What Is Beauty?

By Fr. Carter Griffin


Paul Claudel was eighteen years old and walking the streets of Paris on a cold and rainy afternoon. It was Christmas Day, 1886. Claudel was, like many in France at the time, a skeptic and an atheist. The young man decided to escape the rain and ducked into the Cathedral of Notre Dame where Vespers were being sung. Decades later he remembered where he stood, “near the second pillar at the entrance to the chancel, to the right, on the side of the sacristy.”

Then occurred the event which dominates my entire life. In an instant, my heart was touched and I believed. I believed with such a strength of adherence, with such an uplifting of my entire being, with such powerful conviction, with such a certainty leaving no room for any kind of doubt, that since then all the books, all the arguments, all the incidents and accidents of a busy life have been unable to shake my faith, nor indeed to affect it in any way.

Claudel went on to become a diplomat and one of France's most famous poets and dramatists. He never swerved from his catholic faith, born in an experience of pure beauty. In this talk I would like to reflect on the power of beauty. Why does beauty have the power to stir souls? How can we recover a sense of beauty so that it helps people draw closer to Christ? Those are among the questions that I hope to address.

It is commonly said that beauty is in the eye of the beholder. According to thinkers like Aristotle and Aquinas, that is only partly true. Something must first be beautiful in itself. The scholastics identified beauty as one of the three “transcendentals of being” together with truth and goodness. It is something real and in the world, not just a way of seeing things.

The most defining characteristic of beauty, St. Thomas Aquinas said, is claritas, that is, a brightness or radiance or clarity. There is a luminosity that emanates from a beautiful object, he said, that seizes the attention of the beholder in his eye, ear, or mind. As sight and hearing draw forth a response, whether we wish to or not, so too an experience of beauty draws forth a response from us, whether we look for it or not. When we see something truly beautiful, we can’t help but be moved by it. We want to experience it again.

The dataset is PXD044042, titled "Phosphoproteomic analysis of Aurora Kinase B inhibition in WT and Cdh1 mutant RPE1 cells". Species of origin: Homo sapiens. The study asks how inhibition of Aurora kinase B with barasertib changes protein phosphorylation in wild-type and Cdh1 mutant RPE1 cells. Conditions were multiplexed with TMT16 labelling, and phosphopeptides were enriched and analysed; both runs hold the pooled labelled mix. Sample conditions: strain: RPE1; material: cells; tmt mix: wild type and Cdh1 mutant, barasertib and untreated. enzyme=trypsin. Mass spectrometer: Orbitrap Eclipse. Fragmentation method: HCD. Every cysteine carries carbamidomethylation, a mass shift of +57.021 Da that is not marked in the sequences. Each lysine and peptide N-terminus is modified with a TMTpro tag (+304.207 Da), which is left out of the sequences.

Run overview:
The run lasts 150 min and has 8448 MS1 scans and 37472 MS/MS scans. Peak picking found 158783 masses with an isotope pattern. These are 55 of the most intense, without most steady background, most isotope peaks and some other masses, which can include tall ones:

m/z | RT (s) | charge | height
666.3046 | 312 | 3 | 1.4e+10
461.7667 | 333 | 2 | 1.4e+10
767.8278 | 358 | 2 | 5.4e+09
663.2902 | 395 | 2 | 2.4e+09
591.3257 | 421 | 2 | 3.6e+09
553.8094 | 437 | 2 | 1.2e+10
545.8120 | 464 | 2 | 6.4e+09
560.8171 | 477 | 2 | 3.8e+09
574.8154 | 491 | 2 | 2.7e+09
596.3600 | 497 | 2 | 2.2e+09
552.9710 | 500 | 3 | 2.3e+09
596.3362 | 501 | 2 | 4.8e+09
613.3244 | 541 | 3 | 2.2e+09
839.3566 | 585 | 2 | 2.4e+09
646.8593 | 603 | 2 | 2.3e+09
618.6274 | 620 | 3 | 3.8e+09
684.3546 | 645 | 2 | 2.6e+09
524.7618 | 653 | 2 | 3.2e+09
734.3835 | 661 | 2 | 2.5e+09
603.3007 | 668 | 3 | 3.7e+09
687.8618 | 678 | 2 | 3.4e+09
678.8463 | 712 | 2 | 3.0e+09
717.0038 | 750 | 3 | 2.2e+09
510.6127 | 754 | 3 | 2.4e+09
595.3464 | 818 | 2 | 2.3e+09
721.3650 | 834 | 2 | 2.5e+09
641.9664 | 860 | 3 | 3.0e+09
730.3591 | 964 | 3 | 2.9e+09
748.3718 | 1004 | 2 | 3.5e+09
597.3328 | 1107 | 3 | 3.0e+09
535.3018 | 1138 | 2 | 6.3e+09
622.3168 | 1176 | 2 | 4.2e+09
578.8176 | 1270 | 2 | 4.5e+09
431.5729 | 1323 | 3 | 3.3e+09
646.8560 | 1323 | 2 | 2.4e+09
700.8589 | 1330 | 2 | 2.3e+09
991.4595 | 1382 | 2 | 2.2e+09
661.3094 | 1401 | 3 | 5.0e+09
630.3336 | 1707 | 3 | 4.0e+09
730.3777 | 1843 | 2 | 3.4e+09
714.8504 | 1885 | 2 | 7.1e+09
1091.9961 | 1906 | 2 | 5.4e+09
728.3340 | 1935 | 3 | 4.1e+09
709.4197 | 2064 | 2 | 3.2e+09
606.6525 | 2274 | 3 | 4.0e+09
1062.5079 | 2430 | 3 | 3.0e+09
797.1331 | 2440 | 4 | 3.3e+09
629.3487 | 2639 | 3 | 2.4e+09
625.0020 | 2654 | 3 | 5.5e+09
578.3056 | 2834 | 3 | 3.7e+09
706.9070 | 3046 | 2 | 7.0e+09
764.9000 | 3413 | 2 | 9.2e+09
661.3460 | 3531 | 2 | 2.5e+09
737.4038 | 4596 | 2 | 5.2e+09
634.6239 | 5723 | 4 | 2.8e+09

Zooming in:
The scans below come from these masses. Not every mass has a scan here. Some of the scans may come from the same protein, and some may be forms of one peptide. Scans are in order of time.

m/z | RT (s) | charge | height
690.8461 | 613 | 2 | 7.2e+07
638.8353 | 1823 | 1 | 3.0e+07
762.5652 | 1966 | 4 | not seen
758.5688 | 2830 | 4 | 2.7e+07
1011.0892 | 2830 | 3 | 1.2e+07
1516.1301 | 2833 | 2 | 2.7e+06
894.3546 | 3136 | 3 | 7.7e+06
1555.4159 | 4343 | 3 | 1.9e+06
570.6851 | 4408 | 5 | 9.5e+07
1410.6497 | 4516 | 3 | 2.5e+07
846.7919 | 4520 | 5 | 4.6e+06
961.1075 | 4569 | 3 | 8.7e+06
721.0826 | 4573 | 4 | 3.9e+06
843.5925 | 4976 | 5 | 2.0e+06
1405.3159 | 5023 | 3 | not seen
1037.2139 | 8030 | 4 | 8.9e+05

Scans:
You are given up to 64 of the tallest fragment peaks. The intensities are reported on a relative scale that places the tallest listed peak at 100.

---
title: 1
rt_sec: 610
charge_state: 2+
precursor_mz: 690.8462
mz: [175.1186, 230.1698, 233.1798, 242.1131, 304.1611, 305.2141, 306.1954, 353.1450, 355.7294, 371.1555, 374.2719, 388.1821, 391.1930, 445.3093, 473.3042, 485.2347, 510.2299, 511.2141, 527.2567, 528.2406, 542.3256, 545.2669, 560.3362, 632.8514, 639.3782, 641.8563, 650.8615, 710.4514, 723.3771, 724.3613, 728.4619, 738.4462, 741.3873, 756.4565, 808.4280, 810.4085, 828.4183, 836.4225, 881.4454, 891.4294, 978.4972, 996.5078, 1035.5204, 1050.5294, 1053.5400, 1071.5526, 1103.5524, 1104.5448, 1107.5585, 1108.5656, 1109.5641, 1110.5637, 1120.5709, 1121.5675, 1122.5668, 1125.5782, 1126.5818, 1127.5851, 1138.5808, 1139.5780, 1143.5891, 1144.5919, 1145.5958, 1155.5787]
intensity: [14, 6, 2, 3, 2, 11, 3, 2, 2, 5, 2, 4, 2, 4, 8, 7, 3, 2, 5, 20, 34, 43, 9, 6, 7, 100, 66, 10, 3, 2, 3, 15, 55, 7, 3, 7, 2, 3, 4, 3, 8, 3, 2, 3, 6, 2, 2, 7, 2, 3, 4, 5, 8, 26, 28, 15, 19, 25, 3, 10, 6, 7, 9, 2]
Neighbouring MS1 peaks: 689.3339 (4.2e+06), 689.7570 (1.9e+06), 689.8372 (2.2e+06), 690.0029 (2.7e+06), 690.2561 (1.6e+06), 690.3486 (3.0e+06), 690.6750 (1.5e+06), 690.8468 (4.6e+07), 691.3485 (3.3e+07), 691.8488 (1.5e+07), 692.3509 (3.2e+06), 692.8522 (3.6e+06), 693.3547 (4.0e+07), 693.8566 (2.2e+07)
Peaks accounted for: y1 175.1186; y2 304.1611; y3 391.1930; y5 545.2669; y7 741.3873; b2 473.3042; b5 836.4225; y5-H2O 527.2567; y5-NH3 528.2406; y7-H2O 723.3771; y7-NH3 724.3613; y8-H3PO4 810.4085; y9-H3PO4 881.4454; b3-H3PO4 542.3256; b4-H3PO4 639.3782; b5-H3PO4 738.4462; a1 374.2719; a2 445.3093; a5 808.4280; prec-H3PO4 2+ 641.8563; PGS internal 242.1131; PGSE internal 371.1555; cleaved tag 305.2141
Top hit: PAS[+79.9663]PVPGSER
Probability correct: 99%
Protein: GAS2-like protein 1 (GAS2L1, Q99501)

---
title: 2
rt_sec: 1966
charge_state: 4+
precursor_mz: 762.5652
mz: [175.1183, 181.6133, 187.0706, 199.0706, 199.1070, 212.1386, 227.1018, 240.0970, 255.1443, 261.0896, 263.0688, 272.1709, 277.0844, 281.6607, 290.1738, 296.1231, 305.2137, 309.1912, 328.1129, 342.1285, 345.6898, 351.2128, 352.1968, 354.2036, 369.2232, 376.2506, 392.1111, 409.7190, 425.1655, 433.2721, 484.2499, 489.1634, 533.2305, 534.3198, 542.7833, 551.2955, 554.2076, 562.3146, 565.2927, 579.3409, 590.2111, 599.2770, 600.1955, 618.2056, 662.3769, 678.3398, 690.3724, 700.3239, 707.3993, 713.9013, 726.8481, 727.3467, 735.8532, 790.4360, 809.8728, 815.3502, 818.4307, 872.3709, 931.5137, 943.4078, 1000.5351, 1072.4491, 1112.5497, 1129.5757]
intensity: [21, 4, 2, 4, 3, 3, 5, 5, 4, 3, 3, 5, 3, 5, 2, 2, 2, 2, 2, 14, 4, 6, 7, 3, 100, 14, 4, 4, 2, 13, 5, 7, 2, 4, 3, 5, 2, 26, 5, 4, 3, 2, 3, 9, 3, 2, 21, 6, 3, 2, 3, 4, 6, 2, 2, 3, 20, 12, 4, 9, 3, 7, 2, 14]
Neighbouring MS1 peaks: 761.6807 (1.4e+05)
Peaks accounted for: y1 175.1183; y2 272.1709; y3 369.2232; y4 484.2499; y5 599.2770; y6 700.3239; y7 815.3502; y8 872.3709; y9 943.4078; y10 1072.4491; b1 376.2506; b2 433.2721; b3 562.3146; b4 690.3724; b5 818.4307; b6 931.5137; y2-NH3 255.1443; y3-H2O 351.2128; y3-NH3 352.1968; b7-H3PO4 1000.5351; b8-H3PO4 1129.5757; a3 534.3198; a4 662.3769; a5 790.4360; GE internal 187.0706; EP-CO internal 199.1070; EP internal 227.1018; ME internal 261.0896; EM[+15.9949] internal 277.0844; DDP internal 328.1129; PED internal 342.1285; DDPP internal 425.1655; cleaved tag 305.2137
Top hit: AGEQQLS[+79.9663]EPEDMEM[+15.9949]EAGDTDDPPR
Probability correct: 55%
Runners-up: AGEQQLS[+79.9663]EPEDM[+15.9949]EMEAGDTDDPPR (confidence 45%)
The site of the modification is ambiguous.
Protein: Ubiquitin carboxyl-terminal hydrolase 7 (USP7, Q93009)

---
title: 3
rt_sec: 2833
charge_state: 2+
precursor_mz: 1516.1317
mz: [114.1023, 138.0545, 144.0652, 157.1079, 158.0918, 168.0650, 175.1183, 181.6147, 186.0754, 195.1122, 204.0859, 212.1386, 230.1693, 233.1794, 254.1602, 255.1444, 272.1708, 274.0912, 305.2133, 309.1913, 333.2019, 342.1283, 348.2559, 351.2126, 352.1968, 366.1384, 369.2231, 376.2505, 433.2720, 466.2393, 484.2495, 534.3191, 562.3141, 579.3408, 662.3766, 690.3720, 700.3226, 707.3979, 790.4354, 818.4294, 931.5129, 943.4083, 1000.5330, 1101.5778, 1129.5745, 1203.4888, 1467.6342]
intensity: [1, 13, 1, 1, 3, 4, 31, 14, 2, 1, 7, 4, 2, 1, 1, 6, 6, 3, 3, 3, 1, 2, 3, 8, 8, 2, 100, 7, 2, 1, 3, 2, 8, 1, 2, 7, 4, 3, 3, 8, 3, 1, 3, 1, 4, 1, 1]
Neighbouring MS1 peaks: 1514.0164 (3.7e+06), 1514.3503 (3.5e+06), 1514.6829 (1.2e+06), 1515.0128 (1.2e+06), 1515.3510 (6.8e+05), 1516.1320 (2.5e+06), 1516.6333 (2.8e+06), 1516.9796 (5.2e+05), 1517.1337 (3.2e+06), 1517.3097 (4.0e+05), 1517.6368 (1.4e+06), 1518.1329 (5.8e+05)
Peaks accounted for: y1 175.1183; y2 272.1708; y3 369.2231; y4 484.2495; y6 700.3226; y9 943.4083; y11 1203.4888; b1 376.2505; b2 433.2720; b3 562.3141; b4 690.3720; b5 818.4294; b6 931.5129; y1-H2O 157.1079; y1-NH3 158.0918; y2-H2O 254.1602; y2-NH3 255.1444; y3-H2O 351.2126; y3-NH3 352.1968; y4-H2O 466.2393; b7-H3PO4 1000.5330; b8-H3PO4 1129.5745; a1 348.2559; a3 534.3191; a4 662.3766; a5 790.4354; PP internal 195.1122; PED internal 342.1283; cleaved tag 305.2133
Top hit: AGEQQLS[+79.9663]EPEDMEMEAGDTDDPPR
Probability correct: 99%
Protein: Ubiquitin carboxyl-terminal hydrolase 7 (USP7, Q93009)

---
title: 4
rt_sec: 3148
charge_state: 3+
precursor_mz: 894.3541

Beauty is part of the original goodness of the world, a gift from the hand of the Creator. To recognize beauty is to make an act of gratitude to God. “Brethren,” St. Paul wrote to the Philippians, “whatever is true, whatever is honorable, whatever is just, whatever is pure, whatever is lovely, whatever is gracious, if there is any excellence, if there is anything worthy of praise, think about these things” (Phil 4:8). The Incarnation itself reminds us that God has not abandoned the world, that there is something worth saving here. Beauty can still be found, and it can awaken in us a longing for the beauty of the divine.

This is important in the life of the priest. Everyone knows that a priest is to be a mediator of truth and goodness. He is to preach the Gospel and guide souls toward a life of virtue. Perhaps less well known is that a priest is also to mediate beauty, to foster contact with the beautiful. The Church has always sponsored the creative work of artists in order to adorn her churches, but even more simply to bring beauty into the world as an echo of the divine. Like Paul Claudel, many have sensed something transcendent in the peaceful grandeur of a beautiful church.

Priests who expose themselves to beauty will be better equipped to foster it through their ministry. There is another reason, however, for us to make regular contact with beauty. We encounter a lot of ugliness in the course of our day. In our pastoral ministry we constantly come into contact with sin, failure, darkness, and suffering. It is necessary work, in fact much of the reason for our existence: to bring forgiveness, hope, light, and relief precisely into those places. But we are not immune from the residue. Exposure to beauty, even in its most elemental forms, can help offset those side effects of our pastoral ministry.

Father Carter Griffin is a priest of the Archdiocese of Washington. A graduate of Princeton University and a former line officer in the United States Navy, he obtained his doctorate in theology from the Pontifical University of the Holy Cross in Rome. After serving at St. Peter’s parish on Capitol Hill, in 2011 he was assigned to the newly-established St. John Paul II Seminary in Washington, DC, where he now serves as Rector. He is the author of Why Celibacy?: Reclaiming the Fatherhood of the Priest and Cross-Examined: Catholic Responses to the World’s Questions, published by Emmaus Road Publishing.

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Forming Fathers: Seminary Wisdom for Every Priest seeks to remind priests of the lessons so greatly needed to fulfill their calling faithfully. Originally delivered by Fr. Carter Griffin as talks to seminarians, this series of short, inspiring vignettes can help rekindle a priest’s first love and awaken the aspirations that brought him into the seminary in the first place. Much of what is contained in these pages is also applicable to Catholic laymen, themselves called to the virtues of Christian manhood, the responsibilities of discipleship, and the dignity of spiritual fatherhood.